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AC: I love the interactivity in this book. There are so many fun action prompts like pushing
buttons and switches, clapping, searching for objects in the illustrations, and more. Did the book
always include interactivity? And how did you come up with these interactive elements?

 

Boo Crew int1 what a sight
Credit: Sourcebooks, Text ©2023 by Vicky Fang, Illustrations by Saoirse Lou

 

VF: The book always included interactivity, though my first pass only had one, big interactive
moment. When I shared it with my agent, she suggested I weave interactivity throughout. Ouf, I
put it away for two years after that, because the thought was so daunting! But eventually, on
another Halloween when I had run out of NYTimes crosswords, I pulled it back out again and
tackled it like a difficult word puzzle!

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AC: Yes! I agree writing a picture book is often like solving a word puzzle. It must have been
incredibly satisfying to solve this one after two years! Now, this is your first rhyming book. Can
you tell us about your process for writing in rhyme?

VF: The book started with a rhyming phrase that popped in my head: “It’s a glitch! There’s a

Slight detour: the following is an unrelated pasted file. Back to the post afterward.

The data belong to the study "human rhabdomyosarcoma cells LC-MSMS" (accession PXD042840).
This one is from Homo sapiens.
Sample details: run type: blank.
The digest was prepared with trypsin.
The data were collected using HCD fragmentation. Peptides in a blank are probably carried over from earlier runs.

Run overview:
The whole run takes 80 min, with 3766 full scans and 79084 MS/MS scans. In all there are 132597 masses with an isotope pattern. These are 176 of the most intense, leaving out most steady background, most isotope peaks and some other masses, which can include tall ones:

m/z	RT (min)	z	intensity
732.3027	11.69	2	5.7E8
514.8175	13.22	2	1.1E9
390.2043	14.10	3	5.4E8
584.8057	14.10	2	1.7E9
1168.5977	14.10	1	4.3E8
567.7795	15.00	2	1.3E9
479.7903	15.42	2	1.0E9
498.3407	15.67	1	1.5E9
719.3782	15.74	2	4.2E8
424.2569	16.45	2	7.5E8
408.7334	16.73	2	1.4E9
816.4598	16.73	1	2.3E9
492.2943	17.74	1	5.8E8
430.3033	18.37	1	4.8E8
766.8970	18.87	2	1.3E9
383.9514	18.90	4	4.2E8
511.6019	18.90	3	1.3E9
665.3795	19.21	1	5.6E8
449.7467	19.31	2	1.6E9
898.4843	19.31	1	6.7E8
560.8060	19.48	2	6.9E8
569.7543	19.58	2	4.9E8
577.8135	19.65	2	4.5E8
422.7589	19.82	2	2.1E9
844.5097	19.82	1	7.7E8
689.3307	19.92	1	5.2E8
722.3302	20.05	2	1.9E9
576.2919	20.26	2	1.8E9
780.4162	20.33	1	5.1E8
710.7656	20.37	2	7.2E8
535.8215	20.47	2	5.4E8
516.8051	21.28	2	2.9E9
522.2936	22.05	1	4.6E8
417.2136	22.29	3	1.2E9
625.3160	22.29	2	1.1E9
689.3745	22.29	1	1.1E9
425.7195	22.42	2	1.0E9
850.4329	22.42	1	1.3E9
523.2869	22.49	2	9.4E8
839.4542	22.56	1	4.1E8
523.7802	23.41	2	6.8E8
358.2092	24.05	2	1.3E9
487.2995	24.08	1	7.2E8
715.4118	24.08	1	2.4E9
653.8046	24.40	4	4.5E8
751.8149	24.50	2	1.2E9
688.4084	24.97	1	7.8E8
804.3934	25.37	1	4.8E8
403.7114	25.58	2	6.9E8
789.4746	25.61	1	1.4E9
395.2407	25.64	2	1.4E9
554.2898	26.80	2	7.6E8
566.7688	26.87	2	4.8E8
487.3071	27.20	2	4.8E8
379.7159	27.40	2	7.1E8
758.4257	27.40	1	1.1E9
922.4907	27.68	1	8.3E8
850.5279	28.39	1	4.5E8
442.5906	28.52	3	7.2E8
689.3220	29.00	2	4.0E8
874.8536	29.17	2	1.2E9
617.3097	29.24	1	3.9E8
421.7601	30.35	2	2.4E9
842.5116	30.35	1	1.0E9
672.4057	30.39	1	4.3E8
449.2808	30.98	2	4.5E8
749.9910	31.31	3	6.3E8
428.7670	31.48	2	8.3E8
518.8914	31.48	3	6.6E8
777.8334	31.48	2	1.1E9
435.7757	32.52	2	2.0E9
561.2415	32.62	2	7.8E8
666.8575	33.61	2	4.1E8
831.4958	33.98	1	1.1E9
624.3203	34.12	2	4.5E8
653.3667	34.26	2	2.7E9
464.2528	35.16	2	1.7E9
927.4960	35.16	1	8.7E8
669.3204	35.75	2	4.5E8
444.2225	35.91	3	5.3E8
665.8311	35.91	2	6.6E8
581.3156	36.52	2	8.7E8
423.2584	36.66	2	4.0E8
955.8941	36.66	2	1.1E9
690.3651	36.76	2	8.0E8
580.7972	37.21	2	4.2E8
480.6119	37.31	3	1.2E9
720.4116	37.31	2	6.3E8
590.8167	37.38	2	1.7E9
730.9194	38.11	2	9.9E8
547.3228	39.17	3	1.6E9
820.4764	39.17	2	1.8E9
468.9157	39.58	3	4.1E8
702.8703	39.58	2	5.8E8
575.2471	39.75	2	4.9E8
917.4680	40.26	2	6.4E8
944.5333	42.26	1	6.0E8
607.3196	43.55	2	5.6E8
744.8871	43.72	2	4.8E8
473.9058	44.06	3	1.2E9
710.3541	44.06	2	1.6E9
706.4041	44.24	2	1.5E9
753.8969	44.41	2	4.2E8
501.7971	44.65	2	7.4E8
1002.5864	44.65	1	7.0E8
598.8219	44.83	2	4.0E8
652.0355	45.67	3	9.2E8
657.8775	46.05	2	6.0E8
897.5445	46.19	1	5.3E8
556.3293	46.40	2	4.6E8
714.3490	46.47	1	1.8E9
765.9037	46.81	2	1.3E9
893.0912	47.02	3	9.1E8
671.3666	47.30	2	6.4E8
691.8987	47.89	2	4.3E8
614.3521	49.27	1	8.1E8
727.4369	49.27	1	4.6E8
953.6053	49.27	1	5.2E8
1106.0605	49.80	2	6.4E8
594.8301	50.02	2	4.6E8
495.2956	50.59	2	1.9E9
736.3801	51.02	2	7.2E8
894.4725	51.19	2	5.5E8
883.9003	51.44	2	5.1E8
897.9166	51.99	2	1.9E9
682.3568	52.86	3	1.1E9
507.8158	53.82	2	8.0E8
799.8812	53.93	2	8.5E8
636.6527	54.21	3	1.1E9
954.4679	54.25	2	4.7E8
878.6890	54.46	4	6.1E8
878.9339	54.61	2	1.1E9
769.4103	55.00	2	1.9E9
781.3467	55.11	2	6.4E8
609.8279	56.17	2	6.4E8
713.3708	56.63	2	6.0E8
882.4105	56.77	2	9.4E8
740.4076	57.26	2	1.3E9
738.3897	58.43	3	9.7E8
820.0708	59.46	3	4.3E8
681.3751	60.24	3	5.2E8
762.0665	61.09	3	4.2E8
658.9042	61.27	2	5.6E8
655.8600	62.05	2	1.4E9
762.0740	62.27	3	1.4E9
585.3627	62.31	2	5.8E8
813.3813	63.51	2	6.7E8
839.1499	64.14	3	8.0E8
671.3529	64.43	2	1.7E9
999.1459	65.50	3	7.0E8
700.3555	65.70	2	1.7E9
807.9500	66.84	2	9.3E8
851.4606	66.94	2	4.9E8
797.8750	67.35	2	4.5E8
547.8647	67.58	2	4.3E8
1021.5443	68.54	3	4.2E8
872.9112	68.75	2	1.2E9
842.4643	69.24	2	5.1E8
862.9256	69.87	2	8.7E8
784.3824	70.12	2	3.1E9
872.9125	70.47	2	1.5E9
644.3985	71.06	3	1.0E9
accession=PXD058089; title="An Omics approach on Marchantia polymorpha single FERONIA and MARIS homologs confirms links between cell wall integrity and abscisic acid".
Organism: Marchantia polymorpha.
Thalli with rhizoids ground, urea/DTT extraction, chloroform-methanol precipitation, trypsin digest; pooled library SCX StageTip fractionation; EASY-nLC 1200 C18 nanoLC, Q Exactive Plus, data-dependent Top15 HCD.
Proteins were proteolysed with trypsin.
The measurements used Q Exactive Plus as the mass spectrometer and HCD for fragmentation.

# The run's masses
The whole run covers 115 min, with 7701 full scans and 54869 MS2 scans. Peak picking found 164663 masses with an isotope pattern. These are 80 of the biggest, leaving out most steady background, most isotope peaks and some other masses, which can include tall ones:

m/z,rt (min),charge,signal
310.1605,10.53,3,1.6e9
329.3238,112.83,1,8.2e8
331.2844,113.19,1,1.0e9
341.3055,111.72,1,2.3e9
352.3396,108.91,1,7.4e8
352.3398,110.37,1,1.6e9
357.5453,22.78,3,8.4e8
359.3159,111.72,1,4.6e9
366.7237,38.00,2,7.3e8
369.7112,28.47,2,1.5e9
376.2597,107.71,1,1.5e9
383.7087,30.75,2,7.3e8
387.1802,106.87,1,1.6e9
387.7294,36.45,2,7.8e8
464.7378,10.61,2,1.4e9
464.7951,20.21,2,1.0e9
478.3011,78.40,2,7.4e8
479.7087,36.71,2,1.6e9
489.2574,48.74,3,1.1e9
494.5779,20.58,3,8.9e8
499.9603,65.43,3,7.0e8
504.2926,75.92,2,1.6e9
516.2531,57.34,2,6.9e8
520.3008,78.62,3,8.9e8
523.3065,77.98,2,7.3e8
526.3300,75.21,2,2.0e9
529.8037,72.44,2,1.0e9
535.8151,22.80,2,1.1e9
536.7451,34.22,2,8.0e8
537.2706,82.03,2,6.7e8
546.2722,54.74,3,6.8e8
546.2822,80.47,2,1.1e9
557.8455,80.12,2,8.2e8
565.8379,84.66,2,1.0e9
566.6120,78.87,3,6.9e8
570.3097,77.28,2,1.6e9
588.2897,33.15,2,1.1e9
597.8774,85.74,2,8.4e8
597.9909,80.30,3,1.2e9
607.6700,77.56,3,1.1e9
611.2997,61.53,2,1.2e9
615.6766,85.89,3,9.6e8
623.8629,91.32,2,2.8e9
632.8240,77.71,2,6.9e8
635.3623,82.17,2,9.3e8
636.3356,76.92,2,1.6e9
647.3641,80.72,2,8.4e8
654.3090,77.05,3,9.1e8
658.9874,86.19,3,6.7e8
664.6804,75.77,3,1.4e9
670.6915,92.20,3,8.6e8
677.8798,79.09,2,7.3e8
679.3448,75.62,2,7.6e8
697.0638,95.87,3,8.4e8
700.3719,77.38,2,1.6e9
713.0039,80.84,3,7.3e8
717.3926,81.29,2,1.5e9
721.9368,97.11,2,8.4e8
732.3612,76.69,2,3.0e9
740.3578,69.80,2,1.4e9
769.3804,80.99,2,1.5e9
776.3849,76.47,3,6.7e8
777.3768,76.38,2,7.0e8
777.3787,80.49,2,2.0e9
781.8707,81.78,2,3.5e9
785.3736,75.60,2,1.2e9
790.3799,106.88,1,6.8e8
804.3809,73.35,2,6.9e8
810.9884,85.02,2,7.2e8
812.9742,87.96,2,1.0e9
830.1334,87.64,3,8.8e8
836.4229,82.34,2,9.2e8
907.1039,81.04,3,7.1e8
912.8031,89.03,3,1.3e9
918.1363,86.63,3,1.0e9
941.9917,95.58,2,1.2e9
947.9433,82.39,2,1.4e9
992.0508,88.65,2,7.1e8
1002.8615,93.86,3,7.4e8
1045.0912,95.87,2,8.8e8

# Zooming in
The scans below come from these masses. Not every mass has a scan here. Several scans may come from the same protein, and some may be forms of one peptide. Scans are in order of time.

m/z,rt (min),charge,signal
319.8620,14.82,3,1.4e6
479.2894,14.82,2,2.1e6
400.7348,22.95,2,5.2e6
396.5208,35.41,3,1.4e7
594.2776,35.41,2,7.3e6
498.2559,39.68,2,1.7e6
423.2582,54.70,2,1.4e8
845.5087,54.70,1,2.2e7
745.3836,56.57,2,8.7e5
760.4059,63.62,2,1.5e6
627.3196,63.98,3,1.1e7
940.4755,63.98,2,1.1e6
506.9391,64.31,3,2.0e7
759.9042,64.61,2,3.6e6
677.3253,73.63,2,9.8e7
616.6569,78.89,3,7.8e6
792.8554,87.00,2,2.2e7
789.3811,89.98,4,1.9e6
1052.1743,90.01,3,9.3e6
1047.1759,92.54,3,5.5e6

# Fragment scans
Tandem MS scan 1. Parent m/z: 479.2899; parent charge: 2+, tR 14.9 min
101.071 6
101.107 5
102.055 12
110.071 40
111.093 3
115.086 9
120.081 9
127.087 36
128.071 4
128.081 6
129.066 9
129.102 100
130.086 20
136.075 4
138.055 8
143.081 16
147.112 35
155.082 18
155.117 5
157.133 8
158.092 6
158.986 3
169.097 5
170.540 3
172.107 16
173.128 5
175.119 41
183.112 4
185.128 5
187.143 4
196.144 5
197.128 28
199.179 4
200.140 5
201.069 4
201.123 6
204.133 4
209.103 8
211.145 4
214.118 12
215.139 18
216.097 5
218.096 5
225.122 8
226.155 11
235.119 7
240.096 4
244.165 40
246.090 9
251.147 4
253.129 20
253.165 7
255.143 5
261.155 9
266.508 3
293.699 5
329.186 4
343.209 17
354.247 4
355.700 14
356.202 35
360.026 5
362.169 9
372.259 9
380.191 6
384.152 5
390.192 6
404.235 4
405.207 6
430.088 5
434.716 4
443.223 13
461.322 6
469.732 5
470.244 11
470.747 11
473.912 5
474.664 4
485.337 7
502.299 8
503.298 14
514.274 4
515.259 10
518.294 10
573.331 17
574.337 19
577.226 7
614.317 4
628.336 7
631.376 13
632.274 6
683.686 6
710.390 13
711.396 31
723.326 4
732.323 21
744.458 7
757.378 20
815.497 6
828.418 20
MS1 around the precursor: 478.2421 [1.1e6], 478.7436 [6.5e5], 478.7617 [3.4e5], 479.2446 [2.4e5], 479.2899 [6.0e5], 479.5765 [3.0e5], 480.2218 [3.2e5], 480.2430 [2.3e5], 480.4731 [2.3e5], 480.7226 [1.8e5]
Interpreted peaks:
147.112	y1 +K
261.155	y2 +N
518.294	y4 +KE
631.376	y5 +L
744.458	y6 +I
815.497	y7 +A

hitch! Something’s screwy with this switch!” At that point, it wasn’t a Halloween story, but once I
decided to pursue that rhythm for my Halloween book, I needed to learn how to write in rhyme! I
signed up for Renee LaTulippe’s amazing Lyrical Language Lab course and learned and
practiced meter and rhyme. I highly recommend the course for anyone interested in writing in
rhyme.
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Boo Crew Needs You int2 yay_ ooray
Credit: Sourcebooks, Text ©2023 by Vicky Fang, Illustrations by Saoirse Lou

 

AC: I remember a Tweet where you mentioned how your 8-year-old complained that you only
wrote robot books. And I have to say, it’s true that you do have quite a flair for writing really
great robot books, like FRIENDBOTS and LAYLA AND THE BOTS. I noticed that THE BOO
CREW NEEDS YOU! has a distinct lack of robots. Did your kid’s comments spur you on to write
more non-robot books, like this one?

VF: Hahaha, the things we do to try to impress our kids! Well, it was a bit more of a desire to
prove to the industry that I can write more than just robot books. I love writing STEM books, but I
didn’t want to get pigeon-holed and I wanted to show a broader range as a writer. Of course,
now that I have seven non-STEM books coming out, I worry that I’m losing my niche as a STEM
author for my readers! In the end, of course, I don’t think it really matters and we just need to
write what inspires us—as you know!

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AC: Haha I think no matter what you do, people will definitely remember you have a knack for